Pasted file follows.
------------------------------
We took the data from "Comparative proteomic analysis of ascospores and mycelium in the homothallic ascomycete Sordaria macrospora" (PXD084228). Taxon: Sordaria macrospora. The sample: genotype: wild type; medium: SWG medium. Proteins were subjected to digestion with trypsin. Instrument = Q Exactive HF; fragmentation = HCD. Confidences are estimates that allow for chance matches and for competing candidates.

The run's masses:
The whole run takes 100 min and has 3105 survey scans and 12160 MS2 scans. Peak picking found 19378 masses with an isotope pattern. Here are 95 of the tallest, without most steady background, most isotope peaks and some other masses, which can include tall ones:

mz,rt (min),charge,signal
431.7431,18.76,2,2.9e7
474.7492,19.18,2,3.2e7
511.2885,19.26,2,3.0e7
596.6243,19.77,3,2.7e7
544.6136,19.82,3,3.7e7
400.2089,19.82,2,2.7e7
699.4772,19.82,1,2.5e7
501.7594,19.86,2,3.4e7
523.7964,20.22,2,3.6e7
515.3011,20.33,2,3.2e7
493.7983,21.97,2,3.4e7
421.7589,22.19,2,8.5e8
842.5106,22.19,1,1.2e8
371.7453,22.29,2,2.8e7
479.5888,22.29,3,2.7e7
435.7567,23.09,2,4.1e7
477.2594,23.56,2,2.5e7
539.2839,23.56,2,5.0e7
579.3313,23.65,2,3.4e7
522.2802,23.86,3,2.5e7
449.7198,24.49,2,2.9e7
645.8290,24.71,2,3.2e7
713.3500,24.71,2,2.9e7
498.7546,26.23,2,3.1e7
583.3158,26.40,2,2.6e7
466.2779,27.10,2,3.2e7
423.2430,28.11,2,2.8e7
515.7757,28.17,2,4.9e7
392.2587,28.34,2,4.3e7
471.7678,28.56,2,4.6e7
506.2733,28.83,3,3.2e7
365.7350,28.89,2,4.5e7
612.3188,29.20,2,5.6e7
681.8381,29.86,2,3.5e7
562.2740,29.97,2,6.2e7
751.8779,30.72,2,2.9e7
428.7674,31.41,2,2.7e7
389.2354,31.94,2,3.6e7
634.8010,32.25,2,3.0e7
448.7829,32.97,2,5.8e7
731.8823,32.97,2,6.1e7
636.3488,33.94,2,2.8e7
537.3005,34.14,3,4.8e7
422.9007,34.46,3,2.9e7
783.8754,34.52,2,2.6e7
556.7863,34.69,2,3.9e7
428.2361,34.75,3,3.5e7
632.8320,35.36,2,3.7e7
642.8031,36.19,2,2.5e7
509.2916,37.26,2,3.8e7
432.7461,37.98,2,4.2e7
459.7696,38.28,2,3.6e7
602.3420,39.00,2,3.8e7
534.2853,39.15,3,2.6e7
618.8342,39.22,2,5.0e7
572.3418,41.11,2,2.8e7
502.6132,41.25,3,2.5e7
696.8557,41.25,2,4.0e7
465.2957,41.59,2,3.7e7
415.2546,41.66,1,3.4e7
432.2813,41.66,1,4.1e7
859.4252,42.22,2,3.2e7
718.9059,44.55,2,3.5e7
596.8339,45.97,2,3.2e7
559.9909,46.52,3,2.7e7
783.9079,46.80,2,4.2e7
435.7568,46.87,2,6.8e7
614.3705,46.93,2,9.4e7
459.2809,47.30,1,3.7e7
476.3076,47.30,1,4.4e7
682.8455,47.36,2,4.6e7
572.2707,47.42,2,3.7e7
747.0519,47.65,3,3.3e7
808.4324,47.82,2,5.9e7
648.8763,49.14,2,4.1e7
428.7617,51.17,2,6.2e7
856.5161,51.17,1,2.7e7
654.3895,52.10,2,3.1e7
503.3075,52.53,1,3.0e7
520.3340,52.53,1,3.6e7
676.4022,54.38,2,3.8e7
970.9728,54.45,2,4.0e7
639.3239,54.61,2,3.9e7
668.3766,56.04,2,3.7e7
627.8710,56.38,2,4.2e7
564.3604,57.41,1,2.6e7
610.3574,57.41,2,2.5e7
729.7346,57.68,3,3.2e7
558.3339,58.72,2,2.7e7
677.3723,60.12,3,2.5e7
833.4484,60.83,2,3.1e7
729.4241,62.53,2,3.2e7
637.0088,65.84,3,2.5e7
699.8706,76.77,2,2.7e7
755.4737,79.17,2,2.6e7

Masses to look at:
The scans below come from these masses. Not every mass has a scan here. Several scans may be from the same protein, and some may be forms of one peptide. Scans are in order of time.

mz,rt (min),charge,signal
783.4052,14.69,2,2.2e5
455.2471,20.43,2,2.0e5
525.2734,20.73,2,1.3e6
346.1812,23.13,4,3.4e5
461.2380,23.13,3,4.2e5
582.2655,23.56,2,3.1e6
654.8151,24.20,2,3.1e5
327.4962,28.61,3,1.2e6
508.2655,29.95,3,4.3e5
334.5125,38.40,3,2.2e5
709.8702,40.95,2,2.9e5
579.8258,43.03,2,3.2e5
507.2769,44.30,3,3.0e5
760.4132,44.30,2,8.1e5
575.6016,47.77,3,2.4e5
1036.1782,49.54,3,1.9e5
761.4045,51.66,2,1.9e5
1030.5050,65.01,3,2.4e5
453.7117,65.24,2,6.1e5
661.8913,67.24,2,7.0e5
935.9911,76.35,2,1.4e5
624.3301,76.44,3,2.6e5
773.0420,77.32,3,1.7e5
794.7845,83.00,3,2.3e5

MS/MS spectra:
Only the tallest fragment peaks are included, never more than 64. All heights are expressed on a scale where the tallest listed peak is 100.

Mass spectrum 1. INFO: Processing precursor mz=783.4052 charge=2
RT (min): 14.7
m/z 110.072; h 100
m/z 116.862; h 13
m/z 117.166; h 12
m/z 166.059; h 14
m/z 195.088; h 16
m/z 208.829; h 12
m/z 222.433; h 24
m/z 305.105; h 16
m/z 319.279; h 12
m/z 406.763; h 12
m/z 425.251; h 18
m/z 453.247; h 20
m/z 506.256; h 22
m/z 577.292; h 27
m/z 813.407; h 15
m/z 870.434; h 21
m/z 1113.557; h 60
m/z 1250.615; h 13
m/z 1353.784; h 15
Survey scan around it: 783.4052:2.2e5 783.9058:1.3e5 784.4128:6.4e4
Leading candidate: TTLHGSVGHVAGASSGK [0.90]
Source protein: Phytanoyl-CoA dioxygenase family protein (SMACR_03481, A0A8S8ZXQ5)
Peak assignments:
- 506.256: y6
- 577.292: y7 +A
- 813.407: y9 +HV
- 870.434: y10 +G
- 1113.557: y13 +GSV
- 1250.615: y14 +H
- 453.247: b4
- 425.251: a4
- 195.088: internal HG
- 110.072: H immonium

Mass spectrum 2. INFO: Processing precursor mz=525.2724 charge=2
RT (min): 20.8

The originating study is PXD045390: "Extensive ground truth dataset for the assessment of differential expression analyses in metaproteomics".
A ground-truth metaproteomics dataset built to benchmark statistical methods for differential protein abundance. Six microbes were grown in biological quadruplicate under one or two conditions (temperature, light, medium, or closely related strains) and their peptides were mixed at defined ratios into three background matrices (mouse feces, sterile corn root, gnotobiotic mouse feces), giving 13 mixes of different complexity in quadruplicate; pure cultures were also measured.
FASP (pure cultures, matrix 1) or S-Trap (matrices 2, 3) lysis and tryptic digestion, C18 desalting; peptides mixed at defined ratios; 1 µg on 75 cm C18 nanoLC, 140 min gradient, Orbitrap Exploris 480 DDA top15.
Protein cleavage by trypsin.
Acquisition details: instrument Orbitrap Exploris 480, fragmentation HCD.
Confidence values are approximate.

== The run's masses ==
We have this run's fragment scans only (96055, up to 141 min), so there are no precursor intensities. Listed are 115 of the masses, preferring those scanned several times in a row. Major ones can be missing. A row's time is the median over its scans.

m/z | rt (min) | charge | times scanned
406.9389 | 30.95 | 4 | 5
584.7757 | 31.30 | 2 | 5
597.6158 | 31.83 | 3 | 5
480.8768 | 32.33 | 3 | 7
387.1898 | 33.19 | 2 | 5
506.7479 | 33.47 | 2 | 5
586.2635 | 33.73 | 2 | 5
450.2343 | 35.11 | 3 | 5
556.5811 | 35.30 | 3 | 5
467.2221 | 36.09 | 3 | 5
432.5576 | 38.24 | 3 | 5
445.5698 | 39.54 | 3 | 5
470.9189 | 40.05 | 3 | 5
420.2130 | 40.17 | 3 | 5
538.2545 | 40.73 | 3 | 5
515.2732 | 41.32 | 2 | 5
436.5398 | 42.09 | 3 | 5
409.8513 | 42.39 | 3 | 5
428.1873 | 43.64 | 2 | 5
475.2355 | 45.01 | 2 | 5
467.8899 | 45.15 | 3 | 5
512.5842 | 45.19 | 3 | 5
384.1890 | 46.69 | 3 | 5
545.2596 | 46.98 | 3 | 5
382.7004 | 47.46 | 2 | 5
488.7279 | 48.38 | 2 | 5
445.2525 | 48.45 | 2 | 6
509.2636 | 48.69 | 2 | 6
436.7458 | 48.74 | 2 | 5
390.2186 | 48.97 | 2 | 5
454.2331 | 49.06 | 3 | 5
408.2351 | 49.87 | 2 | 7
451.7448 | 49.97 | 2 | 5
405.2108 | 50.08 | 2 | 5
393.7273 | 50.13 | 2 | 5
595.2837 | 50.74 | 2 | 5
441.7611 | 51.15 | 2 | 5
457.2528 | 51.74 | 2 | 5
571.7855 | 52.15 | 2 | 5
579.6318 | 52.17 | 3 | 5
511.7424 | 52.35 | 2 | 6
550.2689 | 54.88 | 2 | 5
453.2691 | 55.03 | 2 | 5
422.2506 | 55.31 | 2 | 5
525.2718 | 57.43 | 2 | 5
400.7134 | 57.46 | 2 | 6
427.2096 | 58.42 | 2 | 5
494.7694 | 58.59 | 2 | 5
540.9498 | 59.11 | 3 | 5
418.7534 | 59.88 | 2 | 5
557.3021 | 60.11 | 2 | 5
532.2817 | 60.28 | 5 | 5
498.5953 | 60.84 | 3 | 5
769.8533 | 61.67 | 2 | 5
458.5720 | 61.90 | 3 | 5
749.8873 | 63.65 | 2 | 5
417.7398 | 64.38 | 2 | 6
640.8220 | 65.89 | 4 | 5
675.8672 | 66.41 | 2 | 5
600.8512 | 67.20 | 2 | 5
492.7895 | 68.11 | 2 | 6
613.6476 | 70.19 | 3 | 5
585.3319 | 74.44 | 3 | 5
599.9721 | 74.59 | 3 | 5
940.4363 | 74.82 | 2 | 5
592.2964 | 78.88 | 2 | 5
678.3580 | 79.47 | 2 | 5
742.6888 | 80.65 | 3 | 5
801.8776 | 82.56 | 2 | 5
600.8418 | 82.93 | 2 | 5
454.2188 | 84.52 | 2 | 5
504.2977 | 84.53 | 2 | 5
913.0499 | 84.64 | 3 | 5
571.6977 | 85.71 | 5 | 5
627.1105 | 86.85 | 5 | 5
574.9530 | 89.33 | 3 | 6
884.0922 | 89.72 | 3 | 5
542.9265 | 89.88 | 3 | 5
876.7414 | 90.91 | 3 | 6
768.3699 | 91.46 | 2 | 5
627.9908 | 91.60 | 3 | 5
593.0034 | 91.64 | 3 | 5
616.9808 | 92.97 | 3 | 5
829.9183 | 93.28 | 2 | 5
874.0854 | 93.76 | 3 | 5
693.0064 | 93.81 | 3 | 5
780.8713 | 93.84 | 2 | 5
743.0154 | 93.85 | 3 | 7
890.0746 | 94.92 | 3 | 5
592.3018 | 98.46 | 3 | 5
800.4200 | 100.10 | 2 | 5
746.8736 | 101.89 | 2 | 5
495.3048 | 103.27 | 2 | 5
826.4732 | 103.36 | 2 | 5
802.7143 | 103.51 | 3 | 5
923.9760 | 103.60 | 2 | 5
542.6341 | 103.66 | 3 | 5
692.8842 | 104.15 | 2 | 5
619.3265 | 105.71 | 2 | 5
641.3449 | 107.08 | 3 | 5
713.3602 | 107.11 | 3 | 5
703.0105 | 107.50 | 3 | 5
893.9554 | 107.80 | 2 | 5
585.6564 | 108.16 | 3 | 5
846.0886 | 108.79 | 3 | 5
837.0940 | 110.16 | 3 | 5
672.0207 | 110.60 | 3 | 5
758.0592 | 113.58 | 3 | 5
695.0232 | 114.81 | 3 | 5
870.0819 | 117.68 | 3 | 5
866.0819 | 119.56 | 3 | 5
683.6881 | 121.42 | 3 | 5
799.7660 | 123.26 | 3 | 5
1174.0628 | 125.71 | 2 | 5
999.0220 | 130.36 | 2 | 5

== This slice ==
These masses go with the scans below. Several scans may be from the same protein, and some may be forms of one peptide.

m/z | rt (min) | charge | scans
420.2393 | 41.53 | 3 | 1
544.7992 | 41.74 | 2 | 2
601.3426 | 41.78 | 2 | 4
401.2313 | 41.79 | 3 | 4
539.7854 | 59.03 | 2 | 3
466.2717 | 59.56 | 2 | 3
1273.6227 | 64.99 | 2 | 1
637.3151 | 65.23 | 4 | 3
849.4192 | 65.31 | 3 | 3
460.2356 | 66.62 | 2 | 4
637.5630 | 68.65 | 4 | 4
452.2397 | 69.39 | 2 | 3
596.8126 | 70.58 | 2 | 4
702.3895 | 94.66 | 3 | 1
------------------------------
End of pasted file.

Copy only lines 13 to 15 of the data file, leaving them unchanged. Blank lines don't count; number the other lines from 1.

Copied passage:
523.7964,20.22,2,3.6e7
515.3011,20.33,2,3.2e7
493.7983,21.97,2,3.4e7